The Senate is considering legislation to prevent a global helium shortage from worsening in October. That's when one huge supply of helium in the U.S. is set to terminate. The House overwhelmingly passed its own bill last month to keep the Federal Helium Program going.
That was a relief to industries that can't get along without helium. The gas is used in MRI machines, semiconductors, aerospace equipment, lasers and of course balloons.
Updated at 9:29 pm ET--- Former South Carolina Republican governor Mark Sanford easily beat Democrat Elizabeth Colbert Busch to regain the House seat he once held.
For Sanford, the victory in the strongly Republican 1st Congressional District was sure to be widely viewed as a personal redemption. Sanford left the governor's mansion in 2009 after an extramarital affair with an Argentinian woman who is now his fiancee led to the breakup of his marriage.
An Alabama House committee has passed a bill that will allow school systems to hire trained resource officers to provide security in their schools and for the school system to pay for the cost of training and hiring the officers.
The director of Alabama's Department of Homeland Security, Spencer Collier, said it's a way of insuring that Alabama student are safe when at school.
"To get people trained as police officers is the best way to make sure schools are safe," Collier said.
The Alabama Legislature is closer to providing money to repair and rebuild public schools hit by tornadoes in 2011 and 2012.
The Senate Finance and Taxation-Education Committee voted unanimously Tuesday for a bill that would allow the state to sell $30 million in bonds. Of that, $15 million would go to Murphy High School in Mobile, which was hit by a tornado in December.
Three schools in the Tuscaloosa area would benefit, with $3 million for Alberta City Elementary and $2.5 million each for University Place Elementary and Holt Elementary. They were hit on April 27, 2011.
Alabama lawmakers are one step from letting voters decide, at least in theory, whether to make it harder for government to adopt restrictions on firearms.
A proposed constitutional amendment would apply a judicial standard called strict scrutiny to any limits on possessing weapons. The proposal cleared a Senate committee Tuesday. It must pass the full Senate before it goes on a statewide ballot.
The Alabama Legislature is one step away from passing a bill that would make sure private schools and non-failing public schools don't have to take students who want to transfer from failing public schools.
The bill making transfers optional won approval in the House last week and in the Senate Education Committee on Tuesday. The bill by Republican Rep. Jim Carns of Mountain Brook now goes to the Senate for what could be a final vote.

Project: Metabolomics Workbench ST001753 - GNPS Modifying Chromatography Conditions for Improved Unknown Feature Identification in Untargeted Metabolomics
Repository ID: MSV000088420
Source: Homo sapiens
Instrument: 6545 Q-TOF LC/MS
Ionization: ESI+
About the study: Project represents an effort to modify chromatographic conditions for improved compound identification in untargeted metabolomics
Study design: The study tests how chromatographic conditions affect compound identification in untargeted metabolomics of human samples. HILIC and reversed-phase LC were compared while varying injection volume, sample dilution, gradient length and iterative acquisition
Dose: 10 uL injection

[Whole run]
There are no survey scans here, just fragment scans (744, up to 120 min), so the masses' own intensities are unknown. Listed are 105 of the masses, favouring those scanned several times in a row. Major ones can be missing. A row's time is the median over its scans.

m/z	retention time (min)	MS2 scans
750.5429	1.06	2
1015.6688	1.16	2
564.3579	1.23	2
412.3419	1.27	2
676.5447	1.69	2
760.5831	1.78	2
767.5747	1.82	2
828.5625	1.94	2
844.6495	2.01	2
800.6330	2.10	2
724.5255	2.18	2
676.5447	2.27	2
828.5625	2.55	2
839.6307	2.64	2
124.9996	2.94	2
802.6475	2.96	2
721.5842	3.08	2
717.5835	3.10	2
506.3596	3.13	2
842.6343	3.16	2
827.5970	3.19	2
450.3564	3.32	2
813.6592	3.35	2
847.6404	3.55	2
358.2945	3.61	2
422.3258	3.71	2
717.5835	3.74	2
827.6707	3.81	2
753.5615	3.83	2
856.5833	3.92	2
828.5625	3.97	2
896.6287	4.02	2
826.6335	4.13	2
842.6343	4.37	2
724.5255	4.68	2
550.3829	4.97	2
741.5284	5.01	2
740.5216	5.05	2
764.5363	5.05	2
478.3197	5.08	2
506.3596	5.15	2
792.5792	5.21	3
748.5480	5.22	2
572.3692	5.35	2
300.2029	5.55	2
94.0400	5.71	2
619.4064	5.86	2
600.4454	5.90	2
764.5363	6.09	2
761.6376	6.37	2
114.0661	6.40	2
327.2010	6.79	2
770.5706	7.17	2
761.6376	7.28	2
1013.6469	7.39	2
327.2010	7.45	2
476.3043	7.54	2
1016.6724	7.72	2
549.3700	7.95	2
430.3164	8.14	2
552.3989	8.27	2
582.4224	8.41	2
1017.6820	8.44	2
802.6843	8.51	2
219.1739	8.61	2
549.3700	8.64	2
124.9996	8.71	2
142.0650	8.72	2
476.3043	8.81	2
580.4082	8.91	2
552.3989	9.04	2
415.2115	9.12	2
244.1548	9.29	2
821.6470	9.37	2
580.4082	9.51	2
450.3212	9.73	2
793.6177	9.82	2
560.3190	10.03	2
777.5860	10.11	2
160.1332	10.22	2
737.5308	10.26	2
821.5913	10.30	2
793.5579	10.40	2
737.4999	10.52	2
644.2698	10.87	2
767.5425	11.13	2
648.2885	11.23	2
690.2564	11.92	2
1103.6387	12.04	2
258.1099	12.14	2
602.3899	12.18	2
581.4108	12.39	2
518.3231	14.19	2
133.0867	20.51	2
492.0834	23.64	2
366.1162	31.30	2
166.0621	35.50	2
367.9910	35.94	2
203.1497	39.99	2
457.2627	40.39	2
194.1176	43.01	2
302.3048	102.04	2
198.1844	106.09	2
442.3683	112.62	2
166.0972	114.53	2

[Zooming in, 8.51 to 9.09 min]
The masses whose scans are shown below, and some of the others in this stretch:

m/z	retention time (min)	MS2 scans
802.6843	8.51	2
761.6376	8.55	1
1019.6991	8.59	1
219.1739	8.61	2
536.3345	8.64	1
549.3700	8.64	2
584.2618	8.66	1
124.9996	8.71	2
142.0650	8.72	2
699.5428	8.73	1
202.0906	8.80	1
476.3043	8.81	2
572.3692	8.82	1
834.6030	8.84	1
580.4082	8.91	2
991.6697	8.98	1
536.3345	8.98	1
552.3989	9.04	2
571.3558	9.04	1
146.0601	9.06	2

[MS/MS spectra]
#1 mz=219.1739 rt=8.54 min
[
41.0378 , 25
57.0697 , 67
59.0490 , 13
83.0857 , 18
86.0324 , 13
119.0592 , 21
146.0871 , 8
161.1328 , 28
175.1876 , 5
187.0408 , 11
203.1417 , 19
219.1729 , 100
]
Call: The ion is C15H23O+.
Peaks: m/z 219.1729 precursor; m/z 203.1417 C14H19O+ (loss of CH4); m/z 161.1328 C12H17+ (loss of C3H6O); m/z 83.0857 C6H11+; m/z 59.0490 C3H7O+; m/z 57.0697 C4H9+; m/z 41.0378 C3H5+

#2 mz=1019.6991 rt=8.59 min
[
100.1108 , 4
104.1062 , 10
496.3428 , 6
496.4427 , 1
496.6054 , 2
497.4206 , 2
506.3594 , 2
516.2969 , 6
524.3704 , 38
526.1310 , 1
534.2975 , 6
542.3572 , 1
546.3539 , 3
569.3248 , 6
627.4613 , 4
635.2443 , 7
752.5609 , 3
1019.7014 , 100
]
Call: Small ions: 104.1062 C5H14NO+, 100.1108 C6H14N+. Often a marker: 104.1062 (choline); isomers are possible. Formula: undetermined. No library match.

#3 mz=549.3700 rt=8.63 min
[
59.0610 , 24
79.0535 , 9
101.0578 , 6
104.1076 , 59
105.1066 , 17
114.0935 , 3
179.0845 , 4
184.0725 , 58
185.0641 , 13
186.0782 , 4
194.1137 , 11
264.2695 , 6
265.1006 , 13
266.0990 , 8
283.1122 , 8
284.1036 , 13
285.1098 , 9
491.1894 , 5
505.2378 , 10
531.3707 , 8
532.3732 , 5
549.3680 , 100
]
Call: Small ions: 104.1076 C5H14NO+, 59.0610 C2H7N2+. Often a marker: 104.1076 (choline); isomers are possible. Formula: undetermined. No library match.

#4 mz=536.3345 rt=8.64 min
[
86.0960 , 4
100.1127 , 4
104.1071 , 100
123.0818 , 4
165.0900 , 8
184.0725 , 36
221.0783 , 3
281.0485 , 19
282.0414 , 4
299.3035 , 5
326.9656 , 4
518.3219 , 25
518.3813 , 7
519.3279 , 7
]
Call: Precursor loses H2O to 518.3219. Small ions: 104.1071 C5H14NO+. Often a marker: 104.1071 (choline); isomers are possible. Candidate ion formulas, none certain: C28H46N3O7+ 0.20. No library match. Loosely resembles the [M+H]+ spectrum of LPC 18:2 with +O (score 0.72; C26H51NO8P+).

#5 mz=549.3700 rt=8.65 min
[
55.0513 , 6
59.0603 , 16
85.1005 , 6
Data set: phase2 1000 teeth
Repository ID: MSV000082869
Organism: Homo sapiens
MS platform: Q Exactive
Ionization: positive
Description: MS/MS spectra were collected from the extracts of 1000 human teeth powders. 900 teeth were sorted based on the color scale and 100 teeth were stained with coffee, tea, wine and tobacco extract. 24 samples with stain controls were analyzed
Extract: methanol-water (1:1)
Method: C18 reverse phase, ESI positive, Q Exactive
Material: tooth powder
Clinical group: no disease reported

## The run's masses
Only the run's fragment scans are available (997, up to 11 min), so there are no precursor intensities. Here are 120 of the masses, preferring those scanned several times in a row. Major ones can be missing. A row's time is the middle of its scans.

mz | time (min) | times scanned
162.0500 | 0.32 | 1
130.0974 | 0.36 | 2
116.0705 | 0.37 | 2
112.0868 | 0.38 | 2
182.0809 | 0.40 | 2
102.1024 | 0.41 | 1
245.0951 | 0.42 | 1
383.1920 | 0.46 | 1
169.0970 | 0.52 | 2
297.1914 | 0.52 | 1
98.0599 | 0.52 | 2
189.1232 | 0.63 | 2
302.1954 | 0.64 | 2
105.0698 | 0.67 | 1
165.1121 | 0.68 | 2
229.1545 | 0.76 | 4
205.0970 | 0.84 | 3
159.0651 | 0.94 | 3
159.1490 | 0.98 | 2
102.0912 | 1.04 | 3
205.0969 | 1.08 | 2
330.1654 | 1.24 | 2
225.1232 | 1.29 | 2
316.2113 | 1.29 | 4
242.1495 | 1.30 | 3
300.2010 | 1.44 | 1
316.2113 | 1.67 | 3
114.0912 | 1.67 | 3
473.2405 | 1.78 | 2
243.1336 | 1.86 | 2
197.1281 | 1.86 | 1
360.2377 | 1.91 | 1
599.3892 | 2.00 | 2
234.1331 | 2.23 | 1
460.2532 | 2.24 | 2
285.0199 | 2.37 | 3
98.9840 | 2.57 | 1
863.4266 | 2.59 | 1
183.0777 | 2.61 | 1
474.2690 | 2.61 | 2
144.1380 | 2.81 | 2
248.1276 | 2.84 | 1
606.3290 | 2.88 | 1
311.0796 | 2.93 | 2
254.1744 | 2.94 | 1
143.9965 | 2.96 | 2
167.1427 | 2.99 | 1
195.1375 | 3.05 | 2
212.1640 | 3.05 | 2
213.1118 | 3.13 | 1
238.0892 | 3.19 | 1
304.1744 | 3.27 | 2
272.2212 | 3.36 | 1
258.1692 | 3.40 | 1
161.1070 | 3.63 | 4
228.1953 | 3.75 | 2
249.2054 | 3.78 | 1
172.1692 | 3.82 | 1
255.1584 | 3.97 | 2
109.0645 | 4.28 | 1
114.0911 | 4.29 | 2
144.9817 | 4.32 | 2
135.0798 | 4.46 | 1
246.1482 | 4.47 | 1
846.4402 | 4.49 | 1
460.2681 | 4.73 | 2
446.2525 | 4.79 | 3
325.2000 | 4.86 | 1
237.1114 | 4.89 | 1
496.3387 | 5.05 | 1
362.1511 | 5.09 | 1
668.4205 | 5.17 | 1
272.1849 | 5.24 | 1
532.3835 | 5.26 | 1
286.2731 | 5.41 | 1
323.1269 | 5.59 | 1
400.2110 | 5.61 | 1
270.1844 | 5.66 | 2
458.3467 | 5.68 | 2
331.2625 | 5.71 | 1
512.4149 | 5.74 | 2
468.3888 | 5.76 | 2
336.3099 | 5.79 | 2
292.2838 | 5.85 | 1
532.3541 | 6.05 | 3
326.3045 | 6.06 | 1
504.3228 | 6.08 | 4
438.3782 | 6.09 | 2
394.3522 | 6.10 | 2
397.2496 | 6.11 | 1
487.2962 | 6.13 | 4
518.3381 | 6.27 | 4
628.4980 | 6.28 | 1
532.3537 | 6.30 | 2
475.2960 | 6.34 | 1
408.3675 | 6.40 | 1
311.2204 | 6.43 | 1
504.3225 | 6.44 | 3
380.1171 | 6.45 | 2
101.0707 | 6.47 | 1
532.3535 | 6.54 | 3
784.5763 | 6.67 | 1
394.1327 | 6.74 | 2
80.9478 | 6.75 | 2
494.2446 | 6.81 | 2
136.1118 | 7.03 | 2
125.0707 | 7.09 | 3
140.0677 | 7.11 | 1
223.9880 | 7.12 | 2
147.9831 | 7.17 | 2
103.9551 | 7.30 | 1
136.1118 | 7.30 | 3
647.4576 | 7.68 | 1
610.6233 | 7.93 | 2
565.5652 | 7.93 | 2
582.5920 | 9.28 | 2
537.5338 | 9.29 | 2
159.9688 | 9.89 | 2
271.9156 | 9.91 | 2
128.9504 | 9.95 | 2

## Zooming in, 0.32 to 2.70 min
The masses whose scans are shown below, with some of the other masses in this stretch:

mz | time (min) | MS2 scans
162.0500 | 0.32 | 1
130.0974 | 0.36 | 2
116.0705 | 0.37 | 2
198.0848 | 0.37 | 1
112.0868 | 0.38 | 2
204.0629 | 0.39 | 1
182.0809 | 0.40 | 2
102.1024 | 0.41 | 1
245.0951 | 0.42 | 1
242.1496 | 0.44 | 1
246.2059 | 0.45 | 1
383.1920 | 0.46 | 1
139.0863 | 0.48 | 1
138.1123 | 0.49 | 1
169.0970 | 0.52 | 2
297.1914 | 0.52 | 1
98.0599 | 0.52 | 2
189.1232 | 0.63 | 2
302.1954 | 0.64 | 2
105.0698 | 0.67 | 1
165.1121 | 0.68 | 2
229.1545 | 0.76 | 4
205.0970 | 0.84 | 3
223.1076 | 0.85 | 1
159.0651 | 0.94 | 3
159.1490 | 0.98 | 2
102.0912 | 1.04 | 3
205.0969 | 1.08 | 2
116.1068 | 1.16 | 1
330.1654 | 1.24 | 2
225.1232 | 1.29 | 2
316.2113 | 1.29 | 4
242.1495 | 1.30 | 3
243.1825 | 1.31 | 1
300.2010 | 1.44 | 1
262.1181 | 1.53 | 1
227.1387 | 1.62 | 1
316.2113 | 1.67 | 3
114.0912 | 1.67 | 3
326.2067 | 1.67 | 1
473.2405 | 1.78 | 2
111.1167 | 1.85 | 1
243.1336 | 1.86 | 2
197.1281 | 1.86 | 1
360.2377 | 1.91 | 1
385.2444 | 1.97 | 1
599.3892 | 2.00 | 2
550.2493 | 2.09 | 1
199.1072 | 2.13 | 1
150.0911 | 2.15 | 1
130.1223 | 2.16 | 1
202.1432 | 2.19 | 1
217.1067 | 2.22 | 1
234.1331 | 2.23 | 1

From NPR News, this is ALL THINGS CONSIDERED. I'm Robert Siegel.
AUDIE CORNISH, HOST:
And I'm Audie Cornish. It's no secret that New Jersey Gov. Chris Christie has struggled with his weight. However, it was a secret when Christie had weight loss surgery on his stomach earlier this year. The governor confirmed today that he had an operation. Christie insists the decision was motivated by his family, not politics.
That big immigration bill working its way through the Senate would let in lots more highly skilled workers on temporary visas. But there's a catch.
The bill says all employers who want to hire workers on these H-1B visas:
... would be required to advertise on an Internet website maintained by the Department of Labor and offer the job to any U.S. worker who applies and is equally or better qualified than the immigrants ... sought...
Six coastal governors have called on Washington to open up more waters to offshore drilling and to make permitting a quicker, more efficient process.
The governors of Texas, North Carolina, South Carolina, Alabama, Mississippi and Alaska spoke Monday at the Offshore Technology Conference in Houston. Officials from Louisiana and Virginia also spoke.
They say a federal moratorium on offshore drilling after the 2010 Gulf of Mexico oil spill, and permitting requirements put in place after that, have made it difficult for companies to develop resources.
The president of the Heritage Foundation is former South Carolina Senator Jim DeMint. He was among the most influential Republicans as a senator, and now leads one of the most prominent conservative think tanks. And he's on the line.
Senator, welcome to the program.
JIM DEMINT: Well, good morning David and Steve. It's great to be with you.